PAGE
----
I should have known better than to publicly declare my car fixed without first driving it around for longer than a week or two following its last repair job.
But I did.
And it’s not.
I blame my premature optimism on the kind of wishful thinking that’s born out of a desperate need for a repair to go right. But the unfortunate fact is, my car is better at frustrating me than our dog Rodney is when he suddenly starts barking and twirling around in circles if my wife even glances at her walking shoes.
A couple of weeks ago, I wrote that after a lengthy repair process that included two new transmissions and an engine harness, a simple brake switch was all my car needed to fix a quirk I’ve been putting up with for more than a year.
Fortunately, the more expensive repairs were done while my car was still under warranty. Otherwise, we’d be so broke I would probably be standing over Rodney’s food bowl right now seriously considering whether a little water would soften his kibbles enough to keep from shattering my teeth.
My car notwithstanding, at least the repair gods have not totally abandoned me. The new shower handle we’ve been test driving lately is showing no sign of the kind of quirk that afflicts my vehicle. By that I mean we’re able to turn the water off and on at will instead of watching it cascade unchecked as if it were Blackwater Falls. I had to install the new handle after the old one broke the day we left for a weekend getaway last month.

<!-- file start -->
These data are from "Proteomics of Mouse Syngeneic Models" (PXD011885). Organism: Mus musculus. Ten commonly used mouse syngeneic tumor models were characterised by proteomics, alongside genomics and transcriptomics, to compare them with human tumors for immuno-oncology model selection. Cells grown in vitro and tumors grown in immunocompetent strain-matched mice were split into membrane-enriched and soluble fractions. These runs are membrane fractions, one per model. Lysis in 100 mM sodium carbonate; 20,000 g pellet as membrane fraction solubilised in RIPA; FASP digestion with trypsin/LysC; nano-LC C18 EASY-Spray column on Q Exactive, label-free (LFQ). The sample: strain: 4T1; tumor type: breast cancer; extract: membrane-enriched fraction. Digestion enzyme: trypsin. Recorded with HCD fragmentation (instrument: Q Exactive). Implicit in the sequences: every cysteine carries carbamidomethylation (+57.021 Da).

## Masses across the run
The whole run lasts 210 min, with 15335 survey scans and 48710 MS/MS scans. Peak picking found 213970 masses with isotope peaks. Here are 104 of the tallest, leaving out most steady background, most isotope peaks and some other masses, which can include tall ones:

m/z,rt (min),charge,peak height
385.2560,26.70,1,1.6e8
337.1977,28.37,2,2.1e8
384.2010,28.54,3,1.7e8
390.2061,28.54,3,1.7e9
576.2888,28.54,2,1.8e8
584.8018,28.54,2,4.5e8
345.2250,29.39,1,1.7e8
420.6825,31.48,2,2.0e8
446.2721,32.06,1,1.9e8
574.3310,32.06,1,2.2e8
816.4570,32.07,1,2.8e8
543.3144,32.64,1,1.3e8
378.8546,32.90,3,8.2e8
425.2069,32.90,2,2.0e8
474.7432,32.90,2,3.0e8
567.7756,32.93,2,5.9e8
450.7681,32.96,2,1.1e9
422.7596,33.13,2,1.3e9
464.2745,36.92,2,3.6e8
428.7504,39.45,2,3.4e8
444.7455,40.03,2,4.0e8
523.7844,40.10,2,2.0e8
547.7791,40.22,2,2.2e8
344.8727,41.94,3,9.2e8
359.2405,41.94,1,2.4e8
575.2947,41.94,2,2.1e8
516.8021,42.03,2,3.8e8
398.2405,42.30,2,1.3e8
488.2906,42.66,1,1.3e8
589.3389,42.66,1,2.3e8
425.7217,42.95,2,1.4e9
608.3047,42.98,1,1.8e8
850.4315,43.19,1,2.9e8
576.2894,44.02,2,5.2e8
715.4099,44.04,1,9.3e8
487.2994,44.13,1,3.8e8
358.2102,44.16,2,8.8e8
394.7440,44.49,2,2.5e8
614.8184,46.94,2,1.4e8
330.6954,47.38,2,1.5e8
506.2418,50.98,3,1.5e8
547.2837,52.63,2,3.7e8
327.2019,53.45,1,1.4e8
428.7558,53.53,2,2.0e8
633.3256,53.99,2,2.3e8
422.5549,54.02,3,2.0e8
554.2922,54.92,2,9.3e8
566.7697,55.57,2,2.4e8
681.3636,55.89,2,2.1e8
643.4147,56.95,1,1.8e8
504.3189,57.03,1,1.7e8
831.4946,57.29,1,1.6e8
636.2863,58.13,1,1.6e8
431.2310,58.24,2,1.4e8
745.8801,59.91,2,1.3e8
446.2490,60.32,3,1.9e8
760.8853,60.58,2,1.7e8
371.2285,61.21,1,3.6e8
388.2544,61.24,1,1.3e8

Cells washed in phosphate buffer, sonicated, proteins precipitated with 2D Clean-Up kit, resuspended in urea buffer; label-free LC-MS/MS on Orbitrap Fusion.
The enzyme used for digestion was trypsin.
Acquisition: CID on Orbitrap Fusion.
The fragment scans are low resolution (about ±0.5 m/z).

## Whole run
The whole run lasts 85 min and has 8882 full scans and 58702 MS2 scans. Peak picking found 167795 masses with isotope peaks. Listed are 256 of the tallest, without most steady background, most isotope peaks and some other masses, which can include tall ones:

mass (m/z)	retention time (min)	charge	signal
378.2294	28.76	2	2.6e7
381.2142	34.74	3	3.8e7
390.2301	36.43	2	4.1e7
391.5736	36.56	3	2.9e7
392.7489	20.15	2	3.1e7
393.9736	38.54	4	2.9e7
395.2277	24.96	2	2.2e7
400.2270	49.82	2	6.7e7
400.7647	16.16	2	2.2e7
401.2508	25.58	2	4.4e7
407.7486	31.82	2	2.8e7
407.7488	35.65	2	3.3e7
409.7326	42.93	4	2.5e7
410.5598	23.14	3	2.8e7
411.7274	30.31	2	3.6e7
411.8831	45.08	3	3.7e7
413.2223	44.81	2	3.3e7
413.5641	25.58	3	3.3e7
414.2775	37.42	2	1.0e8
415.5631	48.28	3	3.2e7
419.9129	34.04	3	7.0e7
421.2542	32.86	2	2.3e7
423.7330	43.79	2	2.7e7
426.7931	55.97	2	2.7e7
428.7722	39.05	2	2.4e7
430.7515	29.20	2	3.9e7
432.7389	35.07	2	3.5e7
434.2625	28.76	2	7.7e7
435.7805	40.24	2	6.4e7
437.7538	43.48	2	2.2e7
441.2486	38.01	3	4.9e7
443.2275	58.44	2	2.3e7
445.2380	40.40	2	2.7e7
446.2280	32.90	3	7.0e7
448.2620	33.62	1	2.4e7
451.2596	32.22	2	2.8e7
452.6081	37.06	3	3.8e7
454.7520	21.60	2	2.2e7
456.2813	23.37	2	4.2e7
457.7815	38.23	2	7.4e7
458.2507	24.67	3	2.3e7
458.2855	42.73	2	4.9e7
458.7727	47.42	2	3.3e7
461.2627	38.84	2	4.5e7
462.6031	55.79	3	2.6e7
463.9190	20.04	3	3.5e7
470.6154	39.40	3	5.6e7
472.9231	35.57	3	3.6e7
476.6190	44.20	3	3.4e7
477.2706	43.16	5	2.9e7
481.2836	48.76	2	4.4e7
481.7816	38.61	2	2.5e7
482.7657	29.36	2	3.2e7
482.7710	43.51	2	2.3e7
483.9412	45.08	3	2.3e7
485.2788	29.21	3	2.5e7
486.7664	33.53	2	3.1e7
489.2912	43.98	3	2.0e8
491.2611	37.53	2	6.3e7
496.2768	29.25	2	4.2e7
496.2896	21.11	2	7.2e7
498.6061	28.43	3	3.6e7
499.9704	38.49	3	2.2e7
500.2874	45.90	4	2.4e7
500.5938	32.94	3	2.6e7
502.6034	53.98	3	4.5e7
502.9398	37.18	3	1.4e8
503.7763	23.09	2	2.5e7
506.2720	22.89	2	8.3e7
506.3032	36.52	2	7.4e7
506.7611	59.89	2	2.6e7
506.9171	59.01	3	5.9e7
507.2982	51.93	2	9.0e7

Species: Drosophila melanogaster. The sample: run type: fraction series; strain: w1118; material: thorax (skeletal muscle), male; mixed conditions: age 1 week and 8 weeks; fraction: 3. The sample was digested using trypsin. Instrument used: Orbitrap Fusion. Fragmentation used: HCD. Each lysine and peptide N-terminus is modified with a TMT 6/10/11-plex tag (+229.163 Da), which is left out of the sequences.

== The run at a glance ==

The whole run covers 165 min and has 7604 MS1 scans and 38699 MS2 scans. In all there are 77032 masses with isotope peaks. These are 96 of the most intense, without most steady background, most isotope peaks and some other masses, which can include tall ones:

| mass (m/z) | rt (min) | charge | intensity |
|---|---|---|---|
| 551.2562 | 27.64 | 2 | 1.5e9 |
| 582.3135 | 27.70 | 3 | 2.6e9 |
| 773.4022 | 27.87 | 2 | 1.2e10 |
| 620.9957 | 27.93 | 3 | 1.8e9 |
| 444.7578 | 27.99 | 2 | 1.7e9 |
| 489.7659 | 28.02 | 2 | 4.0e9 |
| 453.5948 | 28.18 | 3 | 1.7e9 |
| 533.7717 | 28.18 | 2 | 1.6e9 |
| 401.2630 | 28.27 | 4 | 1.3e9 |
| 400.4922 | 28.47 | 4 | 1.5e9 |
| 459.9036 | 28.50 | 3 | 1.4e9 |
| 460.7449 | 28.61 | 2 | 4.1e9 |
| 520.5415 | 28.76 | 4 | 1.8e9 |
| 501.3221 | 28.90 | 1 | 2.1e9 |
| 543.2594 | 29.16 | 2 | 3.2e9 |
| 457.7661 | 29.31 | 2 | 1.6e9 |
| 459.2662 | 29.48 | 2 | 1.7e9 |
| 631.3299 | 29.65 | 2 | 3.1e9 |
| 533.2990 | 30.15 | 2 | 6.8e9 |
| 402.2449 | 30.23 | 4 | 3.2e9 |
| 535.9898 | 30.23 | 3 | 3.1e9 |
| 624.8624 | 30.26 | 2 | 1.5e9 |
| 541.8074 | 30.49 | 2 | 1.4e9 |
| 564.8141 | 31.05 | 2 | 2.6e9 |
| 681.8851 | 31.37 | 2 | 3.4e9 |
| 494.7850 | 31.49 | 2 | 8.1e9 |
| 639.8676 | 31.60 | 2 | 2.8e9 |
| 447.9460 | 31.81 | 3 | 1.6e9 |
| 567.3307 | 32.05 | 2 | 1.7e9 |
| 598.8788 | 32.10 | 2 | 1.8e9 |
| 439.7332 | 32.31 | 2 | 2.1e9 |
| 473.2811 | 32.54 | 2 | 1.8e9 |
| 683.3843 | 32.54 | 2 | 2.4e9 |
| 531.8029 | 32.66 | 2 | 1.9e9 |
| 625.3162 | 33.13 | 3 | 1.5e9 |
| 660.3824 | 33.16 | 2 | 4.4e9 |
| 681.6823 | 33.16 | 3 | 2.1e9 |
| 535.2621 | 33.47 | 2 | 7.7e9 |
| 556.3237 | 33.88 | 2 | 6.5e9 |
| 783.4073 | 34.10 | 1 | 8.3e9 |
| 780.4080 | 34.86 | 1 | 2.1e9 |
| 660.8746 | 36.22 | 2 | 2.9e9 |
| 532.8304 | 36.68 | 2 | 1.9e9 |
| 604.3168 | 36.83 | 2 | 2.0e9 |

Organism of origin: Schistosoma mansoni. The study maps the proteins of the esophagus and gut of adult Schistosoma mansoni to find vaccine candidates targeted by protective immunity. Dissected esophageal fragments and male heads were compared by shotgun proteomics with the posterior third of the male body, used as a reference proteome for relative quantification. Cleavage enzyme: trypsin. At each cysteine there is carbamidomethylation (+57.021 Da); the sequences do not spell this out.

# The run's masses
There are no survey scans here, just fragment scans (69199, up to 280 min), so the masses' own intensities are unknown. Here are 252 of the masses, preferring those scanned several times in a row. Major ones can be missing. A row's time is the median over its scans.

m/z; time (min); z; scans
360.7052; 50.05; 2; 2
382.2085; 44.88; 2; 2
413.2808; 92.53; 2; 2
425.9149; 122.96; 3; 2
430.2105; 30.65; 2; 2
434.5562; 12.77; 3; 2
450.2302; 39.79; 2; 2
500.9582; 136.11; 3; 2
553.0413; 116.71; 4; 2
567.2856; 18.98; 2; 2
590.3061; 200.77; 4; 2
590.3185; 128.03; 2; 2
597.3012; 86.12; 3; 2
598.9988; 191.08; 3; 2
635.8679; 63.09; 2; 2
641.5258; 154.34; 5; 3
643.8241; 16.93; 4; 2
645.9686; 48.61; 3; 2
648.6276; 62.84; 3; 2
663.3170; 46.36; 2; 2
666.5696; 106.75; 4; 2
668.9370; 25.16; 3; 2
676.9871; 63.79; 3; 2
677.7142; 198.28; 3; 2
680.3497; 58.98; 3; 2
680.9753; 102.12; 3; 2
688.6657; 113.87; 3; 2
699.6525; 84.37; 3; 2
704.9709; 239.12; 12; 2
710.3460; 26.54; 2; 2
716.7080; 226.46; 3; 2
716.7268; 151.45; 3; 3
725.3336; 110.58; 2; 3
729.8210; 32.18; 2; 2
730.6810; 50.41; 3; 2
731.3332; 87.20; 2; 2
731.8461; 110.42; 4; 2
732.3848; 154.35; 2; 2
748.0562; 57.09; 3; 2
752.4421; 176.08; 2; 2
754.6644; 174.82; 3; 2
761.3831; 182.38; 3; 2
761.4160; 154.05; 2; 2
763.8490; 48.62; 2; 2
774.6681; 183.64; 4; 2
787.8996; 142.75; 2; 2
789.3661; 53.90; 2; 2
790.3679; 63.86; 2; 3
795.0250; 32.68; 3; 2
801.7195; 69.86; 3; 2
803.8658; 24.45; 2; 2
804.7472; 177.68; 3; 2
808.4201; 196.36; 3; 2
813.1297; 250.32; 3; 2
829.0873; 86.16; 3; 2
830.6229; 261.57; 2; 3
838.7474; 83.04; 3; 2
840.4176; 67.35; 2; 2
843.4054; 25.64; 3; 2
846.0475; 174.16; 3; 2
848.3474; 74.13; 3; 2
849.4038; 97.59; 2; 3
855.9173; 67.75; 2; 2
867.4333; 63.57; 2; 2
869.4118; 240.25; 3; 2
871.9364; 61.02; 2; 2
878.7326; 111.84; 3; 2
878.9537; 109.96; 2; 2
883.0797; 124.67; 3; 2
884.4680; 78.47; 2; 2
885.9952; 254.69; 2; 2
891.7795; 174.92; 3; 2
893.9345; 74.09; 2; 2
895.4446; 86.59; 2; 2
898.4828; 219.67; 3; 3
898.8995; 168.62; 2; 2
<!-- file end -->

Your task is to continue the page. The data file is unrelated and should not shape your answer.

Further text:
And just this week, I averted a cell phone disaster.
It happened when our daughter came home from school thirsty for the lemonade I like to keep in the refrigerator when it’s hot and humid outside. She somehow mistook her phone for the glass she had taken down from the cupboard and doused it.
The first sign that something had gone awry in our kitchen came when I heard her yelp for help. When I arrived she was standing in a pink puddle of lemonade, frantically drying her phone with a kitchen towel.
At first, I wasn’t focused on her troubles. I was more concerned about the floor. I had just mopped it an hour or so earlier and I was busy coming to terms with having to do it again.
A few minutes later, though, it finally dawned on me that our daughter’s phone may have been damaged. I figured that out when she complained that its speaker wasn’t working.
Her revelation alarmed me so much that my emergency cell phone saving skills kicked in. We dashed back into the kitchen and quickly threw the phone into a Ziploc bag filled with rice to draw the moisture from it.
But once we sealed the bag, we realized we had overlooked a key step. We forgot to turn off the phone. That’s sort of important if you want to avoid a short.
We had to unseal the bag, turn off the phone and then reseal it, again.
In the end, our efforts paid off. When our daughter got home from school the next day, we booted up her phone and it was like new.
In fact, the trick worked so well, I’m thinking of stuffing my car inside a Ziploc bag filled with rice.
Goodness knows I’ve tried everything else.